Thursday, March 30, 2017

March Wrap-Up

March Overview

1. Soup of every day. I started March with a three-day soup cleanse. According to someone on the Internet, if I ate vegetable soup for every meal for three days, I’d lose weight and feel great. All I felt after three days was sick of vegetable soup. I guess I shouldn’t take dieting advice from Internet advertisements.

2. My organizational skills stun the world. I wrote a post about how I manage my TBR pile and reading life. I kinda expected everyone to roll their eyes and move on to a blog written by a saner person, but I got tons of nice emails and Twitter messages. I’m glad the post was helpful. I’m not used to being helpful. I’m usually more of a hindrance, like a refrigerator that you need to get down a staircase.

3. My wall of immense fanciness. My grad school diploma finally came! I immediately stuck all my diplomas on the wall and took a photo. Please don’t judge my picture-hanging skills. My degrees are in literature, not proper hammer usage.

4. Another year closer to death. It was my birthday in March. I spent the day eating chocolate-chocolate cake and writing strongly worded letters to the government. Trump’s proposed budget came out on my birthday. Mr. Trump was like, “Hey, what’s up, AJ? Happy birthday! I’m eliminating your job and using your salary to build a Mexico wall. Surprise!” Yeah. Not one of my favorite birthday presents.

5. Trump’s wall of immense fanciness. If I’m paying for the Mexico wall, can I hang my diplomas on it?

6. Disregard everything I said about not taking diet advice from Internet ads. My parents got me 10 days of Nutrisystem for my birthday. I’ve wanted to try this diet for years, but I couldn’t because it costs $10 a day + the cost of fruit and vegetables. I’m not the type of person who has “fruit and vegetable” money. I’m more of a one-dollar-mystery-meat-TV-dinner type of girl. Nutrisystem was pretty awesome, though. It’s very easy, and I got to eat chocolate. I give it my stamp of approval.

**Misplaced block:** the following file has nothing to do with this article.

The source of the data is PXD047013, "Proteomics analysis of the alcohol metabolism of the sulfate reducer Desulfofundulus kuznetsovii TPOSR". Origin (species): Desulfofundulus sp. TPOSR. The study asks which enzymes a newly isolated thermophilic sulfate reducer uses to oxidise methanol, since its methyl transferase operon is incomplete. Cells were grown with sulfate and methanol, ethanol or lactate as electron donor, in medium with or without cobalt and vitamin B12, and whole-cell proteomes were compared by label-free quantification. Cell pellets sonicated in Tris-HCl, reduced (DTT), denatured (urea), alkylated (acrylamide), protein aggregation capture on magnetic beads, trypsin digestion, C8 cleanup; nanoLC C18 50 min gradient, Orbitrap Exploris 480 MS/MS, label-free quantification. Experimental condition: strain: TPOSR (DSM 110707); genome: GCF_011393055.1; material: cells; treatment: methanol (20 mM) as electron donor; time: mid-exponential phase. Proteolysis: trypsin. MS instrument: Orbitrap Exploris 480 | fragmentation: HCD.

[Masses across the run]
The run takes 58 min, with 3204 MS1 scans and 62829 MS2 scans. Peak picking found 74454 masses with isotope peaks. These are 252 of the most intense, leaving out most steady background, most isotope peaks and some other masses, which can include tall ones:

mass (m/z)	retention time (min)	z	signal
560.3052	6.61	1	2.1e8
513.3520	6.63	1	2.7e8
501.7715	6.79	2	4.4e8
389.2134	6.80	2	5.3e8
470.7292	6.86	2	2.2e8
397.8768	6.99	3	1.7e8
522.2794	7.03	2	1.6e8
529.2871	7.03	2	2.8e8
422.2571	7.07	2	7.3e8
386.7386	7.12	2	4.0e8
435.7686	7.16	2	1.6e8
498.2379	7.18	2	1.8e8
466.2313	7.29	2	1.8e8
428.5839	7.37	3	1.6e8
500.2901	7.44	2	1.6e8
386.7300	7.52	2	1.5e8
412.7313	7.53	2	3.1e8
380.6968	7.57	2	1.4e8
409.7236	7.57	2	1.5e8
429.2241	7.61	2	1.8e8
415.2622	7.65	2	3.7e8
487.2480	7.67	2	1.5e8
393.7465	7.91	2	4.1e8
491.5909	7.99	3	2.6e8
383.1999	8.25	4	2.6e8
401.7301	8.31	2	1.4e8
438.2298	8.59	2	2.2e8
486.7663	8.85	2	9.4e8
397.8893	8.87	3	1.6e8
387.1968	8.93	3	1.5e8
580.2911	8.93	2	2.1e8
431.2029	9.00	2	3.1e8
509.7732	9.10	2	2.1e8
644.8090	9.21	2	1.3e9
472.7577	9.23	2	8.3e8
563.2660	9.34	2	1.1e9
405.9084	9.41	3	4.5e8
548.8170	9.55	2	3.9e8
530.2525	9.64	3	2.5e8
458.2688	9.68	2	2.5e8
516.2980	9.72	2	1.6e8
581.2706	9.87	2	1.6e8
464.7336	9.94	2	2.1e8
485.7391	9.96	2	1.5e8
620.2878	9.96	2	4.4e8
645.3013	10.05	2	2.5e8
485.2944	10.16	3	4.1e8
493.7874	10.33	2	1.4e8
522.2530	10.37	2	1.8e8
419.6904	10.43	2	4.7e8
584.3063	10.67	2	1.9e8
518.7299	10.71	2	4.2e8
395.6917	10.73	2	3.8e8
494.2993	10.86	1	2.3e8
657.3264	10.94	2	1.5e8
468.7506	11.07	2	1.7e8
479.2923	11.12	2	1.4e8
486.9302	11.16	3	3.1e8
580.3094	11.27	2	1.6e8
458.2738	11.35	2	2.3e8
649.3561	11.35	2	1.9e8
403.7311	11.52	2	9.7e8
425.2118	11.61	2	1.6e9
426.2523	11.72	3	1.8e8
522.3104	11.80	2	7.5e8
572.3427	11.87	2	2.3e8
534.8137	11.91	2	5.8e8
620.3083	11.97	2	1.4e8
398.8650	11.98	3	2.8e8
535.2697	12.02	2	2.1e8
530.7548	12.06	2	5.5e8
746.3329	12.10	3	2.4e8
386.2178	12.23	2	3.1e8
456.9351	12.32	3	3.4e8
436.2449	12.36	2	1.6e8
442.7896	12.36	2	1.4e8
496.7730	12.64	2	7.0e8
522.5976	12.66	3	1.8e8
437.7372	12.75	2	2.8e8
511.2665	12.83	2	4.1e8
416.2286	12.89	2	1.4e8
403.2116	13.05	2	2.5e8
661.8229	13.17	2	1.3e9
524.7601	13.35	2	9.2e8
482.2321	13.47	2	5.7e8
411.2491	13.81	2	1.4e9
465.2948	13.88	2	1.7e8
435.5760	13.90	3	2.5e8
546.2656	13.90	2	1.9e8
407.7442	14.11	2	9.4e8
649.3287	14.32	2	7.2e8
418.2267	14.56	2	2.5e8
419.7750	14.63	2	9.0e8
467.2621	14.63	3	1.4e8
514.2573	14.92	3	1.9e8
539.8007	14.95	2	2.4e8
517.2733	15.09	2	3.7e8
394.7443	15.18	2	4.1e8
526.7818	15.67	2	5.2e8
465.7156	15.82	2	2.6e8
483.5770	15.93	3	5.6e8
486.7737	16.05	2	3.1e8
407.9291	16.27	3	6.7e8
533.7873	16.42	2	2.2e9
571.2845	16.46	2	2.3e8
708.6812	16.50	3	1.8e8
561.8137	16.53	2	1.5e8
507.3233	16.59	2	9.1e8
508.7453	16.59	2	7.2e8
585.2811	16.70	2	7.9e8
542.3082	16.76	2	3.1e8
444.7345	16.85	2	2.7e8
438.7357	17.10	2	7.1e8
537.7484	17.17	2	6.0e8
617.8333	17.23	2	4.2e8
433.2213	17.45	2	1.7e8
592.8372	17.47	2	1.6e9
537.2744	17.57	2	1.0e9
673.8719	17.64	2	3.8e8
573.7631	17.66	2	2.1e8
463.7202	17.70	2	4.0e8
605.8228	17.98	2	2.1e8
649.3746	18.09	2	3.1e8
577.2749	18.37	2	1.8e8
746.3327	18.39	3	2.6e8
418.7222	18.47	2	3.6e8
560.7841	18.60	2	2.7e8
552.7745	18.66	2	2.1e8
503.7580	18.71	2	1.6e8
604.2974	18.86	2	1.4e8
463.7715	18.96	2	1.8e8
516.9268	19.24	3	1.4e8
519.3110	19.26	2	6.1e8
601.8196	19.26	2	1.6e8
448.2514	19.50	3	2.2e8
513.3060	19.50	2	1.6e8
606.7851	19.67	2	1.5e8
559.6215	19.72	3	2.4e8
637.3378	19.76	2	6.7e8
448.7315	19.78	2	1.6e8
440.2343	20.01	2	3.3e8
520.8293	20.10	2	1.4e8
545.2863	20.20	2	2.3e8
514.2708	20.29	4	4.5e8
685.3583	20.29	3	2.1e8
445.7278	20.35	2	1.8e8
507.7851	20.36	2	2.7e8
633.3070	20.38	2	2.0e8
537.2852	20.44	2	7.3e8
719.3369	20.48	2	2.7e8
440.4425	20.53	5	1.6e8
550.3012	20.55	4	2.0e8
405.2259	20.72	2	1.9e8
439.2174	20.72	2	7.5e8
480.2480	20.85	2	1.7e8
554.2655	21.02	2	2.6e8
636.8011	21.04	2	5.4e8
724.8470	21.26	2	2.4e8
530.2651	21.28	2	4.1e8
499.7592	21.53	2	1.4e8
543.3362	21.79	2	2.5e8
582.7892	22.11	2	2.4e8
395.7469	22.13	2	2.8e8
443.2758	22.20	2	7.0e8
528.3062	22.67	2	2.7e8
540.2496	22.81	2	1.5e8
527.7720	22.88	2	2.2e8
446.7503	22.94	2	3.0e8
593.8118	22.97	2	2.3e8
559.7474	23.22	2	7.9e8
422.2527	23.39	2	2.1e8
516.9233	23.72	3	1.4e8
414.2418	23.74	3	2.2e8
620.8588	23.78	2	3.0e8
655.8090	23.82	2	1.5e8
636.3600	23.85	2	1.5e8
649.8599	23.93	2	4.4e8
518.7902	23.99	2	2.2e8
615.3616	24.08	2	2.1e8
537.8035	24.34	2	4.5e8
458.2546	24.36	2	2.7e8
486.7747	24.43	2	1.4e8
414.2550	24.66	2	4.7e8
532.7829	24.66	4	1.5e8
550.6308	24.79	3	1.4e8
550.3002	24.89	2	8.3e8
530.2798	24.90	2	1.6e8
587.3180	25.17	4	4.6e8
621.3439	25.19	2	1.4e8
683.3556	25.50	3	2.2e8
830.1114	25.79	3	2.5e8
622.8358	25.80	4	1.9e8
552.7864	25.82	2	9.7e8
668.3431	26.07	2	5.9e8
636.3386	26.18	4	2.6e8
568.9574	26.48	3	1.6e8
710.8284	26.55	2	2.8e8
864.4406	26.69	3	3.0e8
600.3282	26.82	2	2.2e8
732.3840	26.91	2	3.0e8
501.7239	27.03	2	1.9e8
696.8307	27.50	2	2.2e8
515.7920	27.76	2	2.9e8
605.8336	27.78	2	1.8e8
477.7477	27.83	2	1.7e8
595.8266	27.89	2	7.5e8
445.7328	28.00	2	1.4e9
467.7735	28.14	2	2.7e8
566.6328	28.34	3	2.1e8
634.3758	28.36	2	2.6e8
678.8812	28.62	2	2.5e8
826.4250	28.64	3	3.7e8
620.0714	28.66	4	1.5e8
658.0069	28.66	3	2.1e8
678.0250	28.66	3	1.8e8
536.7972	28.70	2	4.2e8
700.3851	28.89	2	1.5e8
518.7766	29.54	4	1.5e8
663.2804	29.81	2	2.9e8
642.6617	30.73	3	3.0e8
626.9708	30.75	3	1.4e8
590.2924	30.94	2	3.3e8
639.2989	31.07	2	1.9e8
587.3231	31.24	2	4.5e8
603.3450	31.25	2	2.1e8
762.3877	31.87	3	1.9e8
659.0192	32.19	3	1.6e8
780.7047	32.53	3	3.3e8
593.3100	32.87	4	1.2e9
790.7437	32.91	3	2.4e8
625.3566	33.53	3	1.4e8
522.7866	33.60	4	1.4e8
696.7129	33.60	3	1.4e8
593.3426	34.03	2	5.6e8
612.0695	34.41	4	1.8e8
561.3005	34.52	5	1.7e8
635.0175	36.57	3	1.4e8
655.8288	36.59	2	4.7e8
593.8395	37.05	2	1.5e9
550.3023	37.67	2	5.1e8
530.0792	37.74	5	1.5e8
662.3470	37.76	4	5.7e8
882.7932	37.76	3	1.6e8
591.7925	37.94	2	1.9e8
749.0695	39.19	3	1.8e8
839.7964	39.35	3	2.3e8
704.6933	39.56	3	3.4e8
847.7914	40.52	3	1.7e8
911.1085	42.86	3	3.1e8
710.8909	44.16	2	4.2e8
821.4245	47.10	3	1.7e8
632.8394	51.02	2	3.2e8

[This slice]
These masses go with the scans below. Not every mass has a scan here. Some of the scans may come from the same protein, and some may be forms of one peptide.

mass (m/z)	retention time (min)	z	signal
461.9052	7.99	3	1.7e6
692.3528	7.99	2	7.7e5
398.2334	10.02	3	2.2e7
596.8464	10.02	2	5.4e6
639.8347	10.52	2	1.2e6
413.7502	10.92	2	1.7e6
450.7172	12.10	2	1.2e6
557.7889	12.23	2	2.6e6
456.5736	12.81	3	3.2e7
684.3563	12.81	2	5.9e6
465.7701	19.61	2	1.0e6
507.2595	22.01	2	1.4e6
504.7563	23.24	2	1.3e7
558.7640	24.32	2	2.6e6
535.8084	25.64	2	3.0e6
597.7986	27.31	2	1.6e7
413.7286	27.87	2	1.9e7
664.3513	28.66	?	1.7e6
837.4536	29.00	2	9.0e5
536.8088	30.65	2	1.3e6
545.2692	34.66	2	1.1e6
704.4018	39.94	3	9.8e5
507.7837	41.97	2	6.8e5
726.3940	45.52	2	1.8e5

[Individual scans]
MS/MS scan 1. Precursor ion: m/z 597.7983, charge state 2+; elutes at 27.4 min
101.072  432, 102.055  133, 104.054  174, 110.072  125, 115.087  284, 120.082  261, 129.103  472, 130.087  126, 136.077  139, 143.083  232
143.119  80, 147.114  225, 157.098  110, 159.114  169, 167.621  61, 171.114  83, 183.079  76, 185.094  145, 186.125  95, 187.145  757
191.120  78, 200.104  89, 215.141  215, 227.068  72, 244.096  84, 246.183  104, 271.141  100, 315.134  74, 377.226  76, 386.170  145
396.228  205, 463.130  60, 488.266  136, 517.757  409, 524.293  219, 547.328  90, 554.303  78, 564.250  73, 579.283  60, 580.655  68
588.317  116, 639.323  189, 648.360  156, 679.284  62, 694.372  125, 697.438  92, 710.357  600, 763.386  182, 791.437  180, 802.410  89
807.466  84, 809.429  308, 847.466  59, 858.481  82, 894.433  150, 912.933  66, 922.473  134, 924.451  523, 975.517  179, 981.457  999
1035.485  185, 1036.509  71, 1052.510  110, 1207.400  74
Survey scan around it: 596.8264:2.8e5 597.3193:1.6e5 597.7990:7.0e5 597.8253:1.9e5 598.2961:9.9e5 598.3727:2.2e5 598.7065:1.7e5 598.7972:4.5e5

7. Everything you never wanted to know about me. I’m going to be doing the Blogging from A to Z Challenge in April. Honestly, I’ve been feeling stuck in a rut with this blog lately. I’m hoping the challenge will force me to harness my wayward brain-meats and make them do something new. For 26 days in April, I’ll be writing short personal posts. Don’t worry, they’ll mostly be book-related. Basically, if you like what you’re reading right now, then you’re in luck! I’m going to shove a whole month of my life at you. If you’re cringing right now, then you should probably avoid me until May 1. We’ll see what happens. 

Books I Read

So . . . I was a bad bookworm. I only read 5 books in March. One was a reread. I blame the A to Z Challenge. Almost all of my free time was spent planning and blogging instead of reading.

The Witch of Blackbird Pond – Elizabeth George Speare
Harry Potter and the Prisoner of Azkaban – JK Rowling (reread)
IT – Stephen King
Sex with the Queen: Nine Hundred Years of Vile Kings, Virile Lovers, and Passionate Politics – Eleanor Herman
Troublemaker: Surviving Hollywood and Scientology – Leah Remini

Best Books Of March

1. Harry Potter and the Prisoner of Azkaban – JK Rowling (reread)
2. Troublemaker: Surviving Hollywood and Scientology – Leah Remini
3. Sex with the Queen: Nine Hundred Years of Vile Kings, Virile Lovers, and Passionate Politics – Eleanor Herman

Most-Viewed March Reviews

Most-Viewed March Non-Reviews

All The Things!

I was spoiled on my birthday and got a lot of books. My TBR shelf is almost full now.

All The Things! (AKA number of books on my TBR shelf) = 38 books.

I’m currently reading The Hero with a Thousand Faces by Joseph Campbell.